What to Know About Depression in Men

Depression in Men

Depression is more than just feeling sad. It’s a feeling that goes beyond “snap out of it!” And unfortunately, in men, it’s often misdiagnosed as the symptoms can be different than in women.

 

Research points out that men have trouble saying out loud, “I have depression,” because of societal pressure to always appear strong. If you are a man, you have to ask whether the stigma is worth your mental health?

 

Studies show that professionals look for the same symptoms of depression in men as in women: sadness, increased emotions or fatigue. Women also tend to be more open about their emotions in general and will acknowledge when they feel sad or hopeless, while men are usually reluctant to speak about their feelings.

 

THE GOOD NEWS?

Well, there’s always help!

You can overcome depression!

Different Symptoms

According to the Journal of Psychiatry and Neuroscience, differing hormones in men and women is one of the major reasons for conflicting symptoms.

While the female hormone, oestrogen, is an important contributing factor for depression in women, in men, testosterone is often linked to anger and irritability, which can manifest as depression. Symptoms of depression may be different in men than in women.

 

Common symptoms to look out for in men can include:

  • Physical pain like backache, headaches or stomach cramps
  • Unexplained anger, aggression or irritability
  • An unexplained change in sleeping patterns
  • Decreased libido
  • A feeling of hopelessness
  • A lack of interest in hobbies or usual sport activities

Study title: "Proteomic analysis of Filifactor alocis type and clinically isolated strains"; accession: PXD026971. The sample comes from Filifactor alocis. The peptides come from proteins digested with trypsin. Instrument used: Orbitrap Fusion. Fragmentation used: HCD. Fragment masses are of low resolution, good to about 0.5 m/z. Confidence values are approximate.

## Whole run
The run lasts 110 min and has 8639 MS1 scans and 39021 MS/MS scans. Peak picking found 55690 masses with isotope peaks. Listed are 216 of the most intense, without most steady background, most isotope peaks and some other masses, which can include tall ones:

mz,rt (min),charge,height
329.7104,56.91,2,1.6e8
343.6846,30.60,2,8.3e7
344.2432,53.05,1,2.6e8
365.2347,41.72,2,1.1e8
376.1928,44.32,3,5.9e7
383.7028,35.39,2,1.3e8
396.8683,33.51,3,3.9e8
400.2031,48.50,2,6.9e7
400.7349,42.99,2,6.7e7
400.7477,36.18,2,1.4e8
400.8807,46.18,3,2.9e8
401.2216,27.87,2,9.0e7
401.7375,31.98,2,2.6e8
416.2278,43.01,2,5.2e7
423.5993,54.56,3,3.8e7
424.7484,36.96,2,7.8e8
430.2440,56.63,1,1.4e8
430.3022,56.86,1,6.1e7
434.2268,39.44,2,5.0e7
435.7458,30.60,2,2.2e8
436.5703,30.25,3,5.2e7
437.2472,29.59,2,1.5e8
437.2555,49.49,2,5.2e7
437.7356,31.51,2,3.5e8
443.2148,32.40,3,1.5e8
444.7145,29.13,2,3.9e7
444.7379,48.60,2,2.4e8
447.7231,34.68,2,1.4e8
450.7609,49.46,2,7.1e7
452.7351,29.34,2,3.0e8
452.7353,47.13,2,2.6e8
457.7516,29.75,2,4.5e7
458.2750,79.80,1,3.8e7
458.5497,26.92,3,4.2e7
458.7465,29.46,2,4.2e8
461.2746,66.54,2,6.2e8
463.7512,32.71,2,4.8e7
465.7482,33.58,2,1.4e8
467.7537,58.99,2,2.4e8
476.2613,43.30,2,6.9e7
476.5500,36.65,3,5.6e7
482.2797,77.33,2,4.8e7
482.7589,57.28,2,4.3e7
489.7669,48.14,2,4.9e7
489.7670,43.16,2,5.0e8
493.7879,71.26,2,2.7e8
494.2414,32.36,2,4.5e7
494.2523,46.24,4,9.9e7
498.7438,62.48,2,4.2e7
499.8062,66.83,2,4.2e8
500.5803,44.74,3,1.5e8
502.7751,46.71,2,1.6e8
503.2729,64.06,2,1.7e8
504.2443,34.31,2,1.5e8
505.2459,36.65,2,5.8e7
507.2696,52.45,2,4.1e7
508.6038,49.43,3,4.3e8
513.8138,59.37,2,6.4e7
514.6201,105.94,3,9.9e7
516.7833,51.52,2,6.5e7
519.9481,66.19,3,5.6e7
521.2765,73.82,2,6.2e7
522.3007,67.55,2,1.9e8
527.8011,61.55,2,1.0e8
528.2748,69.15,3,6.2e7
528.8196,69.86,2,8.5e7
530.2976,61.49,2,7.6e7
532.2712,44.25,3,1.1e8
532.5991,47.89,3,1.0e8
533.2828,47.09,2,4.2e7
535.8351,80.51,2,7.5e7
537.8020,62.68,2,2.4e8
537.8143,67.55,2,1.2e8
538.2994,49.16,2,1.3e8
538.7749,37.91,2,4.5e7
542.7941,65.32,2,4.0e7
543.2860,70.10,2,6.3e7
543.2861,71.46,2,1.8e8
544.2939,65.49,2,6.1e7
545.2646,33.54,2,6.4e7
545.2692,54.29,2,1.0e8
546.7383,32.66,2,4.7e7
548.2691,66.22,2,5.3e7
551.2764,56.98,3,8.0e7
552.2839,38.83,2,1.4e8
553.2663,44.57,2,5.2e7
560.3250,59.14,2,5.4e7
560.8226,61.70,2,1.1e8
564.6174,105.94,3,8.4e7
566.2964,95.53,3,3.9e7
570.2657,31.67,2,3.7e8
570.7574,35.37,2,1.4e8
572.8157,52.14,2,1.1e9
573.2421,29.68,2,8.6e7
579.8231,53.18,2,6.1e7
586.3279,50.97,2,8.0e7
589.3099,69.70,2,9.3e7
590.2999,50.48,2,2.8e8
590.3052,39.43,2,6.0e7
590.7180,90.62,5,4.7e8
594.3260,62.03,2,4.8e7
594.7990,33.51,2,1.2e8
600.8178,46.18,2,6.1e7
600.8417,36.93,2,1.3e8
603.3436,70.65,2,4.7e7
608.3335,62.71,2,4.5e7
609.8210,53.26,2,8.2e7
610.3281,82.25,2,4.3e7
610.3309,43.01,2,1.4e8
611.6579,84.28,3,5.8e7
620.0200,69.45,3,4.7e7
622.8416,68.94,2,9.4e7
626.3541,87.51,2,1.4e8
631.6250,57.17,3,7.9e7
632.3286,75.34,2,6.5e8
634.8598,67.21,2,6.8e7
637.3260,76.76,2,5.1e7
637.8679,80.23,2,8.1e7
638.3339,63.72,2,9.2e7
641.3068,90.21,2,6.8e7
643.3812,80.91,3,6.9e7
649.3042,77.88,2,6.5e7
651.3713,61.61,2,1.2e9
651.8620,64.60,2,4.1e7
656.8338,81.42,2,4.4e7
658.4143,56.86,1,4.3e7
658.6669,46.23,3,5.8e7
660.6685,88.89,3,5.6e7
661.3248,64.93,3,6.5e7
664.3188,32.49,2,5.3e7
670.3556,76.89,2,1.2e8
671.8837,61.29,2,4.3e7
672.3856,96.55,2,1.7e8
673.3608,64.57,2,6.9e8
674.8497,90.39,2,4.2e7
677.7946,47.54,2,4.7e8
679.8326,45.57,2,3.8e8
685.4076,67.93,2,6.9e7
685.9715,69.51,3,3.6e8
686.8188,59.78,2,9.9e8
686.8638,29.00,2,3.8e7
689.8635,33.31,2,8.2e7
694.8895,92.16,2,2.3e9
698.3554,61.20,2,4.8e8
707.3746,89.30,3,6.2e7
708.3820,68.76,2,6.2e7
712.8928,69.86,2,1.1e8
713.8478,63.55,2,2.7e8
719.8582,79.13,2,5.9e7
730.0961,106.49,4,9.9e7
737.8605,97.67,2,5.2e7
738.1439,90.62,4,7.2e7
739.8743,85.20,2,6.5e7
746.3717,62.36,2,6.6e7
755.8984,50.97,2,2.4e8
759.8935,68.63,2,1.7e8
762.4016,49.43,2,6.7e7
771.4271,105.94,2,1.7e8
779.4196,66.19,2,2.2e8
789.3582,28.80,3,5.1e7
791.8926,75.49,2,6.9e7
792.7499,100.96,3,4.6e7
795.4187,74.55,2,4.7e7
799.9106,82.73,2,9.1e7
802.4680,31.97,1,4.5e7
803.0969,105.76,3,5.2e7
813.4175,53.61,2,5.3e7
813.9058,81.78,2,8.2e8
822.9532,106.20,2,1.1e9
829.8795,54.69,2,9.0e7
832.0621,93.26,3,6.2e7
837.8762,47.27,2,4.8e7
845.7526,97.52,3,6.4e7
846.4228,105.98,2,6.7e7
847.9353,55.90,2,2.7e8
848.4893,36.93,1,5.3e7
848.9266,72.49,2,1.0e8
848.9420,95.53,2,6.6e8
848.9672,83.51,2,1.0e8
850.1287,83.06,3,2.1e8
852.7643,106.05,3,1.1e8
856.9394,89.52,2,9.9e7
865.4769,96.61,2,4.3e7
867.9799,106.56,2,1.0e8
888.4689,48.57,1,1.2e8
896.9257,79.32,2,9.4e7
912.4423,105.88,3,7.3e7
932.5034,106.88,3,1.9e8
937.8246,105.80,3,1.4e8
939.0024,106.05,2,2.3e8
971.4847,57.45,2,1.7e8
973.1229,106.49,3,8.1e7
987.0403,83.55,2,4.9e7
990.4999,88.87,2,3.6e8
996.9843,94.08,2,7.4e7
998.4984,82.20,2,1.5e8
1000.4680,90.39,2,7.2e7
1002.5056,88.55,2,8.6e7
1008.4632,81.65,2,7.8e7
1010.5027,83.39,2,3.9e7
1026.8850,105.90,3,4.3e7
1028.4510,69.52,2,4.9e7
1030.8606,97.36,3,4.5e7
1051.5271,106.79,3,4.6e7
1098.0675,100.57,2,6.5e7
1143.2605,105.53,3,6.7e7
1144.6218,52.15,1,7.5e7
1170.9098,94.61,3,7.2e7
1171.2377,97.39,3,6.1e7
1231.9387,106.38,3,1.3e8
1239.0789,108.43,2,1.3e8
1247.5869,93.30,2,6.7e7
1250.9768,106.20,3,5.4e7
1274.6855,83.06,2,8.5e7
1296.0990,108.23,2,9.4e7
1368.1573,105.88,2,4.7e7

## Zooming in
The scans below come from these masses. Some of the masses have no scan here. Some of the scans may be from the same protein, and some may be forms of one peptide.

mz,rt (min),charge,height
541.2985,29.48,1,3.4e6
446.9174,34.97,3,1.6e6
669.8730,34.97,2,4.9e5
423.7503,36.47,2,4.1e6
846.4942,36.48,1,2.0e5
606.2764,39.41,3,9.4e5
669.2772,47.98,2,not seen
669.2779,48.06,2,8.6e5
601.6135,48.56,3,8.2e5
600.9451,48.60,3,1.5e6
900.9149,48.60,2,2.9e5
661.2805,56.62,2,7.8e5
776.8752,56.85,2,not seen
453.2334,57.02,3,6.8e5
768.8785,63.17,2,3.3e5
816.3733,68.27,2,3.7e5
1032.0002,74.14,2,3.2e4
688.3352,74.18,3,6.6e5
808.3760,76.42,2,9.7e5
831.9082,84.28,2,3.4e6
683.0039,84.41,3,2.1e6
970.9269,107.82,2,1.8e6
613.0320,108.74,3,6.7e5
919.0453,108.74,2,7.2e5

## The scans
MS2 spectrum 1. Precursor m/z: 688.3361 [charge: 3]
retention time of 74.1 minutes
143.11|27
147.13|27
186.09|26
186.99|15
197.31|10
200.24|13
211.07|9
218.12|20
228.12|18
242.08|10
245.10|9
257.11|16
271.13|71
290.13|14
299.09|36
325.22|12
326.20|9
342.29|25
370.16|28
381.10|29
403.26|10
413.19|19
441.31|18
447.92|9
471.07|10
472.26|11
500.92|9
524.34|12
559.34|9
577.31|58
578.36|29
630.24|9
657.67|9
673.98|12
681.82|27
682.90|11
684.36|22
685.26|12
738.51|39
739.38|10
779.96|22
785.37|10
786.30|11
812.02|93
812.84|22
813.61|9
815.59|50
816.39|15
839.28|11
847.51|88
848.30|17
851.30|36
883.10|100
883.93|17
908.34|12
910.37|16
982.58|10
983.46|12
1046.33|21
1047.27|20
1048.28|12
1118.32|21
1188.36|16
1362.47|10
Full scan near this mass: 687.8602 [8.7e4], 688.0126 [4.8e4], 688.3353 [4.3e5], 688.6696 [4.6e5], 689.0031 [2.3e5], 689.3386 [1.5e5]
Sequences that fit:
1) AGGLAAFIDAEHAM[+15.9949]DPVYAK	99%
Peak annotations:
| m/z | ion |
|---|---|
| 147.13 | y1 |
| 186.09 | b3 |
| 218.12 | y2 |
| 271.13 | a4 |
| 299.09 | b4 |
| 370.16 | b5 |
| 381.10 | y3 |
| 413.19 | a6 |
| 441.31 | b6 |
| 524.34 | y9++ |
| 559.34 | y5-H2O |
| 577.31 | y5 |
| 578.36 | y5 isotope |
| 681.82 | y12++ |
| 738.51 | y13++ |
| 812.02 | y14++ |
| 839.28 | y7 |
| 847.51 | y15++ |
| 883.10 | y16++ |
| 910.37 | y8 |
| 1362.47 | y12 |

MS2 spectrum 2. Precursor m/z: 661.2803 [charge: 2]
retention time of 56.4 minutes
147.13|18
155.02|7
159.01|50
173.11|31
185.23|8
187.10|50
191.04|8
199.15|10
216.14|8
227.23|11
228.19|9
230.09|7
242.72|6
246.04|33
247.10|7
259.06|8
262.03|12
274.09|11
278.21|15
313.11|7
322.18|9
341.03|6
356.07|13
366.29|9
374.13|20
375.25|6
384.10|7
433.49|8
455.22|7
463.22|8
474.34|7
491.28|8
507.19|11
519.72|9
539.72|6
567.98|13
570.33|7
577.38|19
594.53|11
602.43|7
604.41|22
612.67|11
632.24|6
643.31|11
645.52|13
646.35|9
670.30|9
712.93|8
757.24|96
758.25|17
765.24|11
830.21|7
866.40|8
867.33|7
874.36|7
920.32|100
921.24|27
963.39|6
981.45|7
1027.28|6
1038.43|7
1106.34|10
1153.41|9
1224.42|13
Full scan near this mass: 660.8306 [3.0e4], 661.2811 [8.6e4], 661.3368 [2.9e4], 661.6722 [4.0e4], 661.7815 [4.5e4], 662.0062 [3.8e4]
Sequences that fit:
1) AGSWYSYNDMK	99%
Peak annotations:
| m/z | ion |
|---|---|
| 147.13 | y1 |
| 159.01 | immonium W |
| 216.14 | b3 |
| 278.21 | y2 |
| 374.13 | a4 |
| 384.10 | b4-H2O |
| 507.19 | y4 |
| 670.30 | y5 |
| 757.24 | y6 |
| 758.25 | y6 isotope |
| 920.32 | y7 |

• Reckless behaviour like excessive alcohol consumption or dangerous driving.

What can you do about depression?

Don’t take these symptoms lightly. It’s important to get help. You don’t want to let this condition grow into something that can lead to suicide.

  • Talk to a therapist about the symptoms you’re experiencing.
  • Go easy on alcohol and nicotine which can further spark mood changes.
  • Talk to your doctor about antidepressants as a treatment. They may take some time to be effective, so be patient.
  • A 30 minute walk may not be the magic cure to lift you out of depression, but exercise is a proven way to release endorphins in your body, giving you a feeling of happiness and contentment. Staying active helps you cope with depression.
  • Distraction is a technique to consider. If you feel like you’re going down an endless spiral, try to get up immediately and distract yourself with something that takes effort like raking up the leaves, painting a room or rearranging furniture.
  • The importance of sleep cannot be emphasised enough. We need quality sleep for the body and mind to function at its best.
  • There’s no shame in needing a shoulder to cry on. If you’re at the end of your tether, call a friend, relative or even a helpline. Having someone just listen is often all you need in the moment.
Where to get a helping hand?

If you or someone you know suffers from depression and needs help, you can contact a trained counsellor between 8am-8pm Monday to Sunday, by calling the Pharma Dynamics’ toll-free hotline on 0800 20 50 26.

For a suicidal emergency, contact the South: 0800 567 567.
SMS: 31393.

 

Want to find out more about other mental health conditions? You can follow this link.

You can also access more mental wellbeing tools at Let’s Talk.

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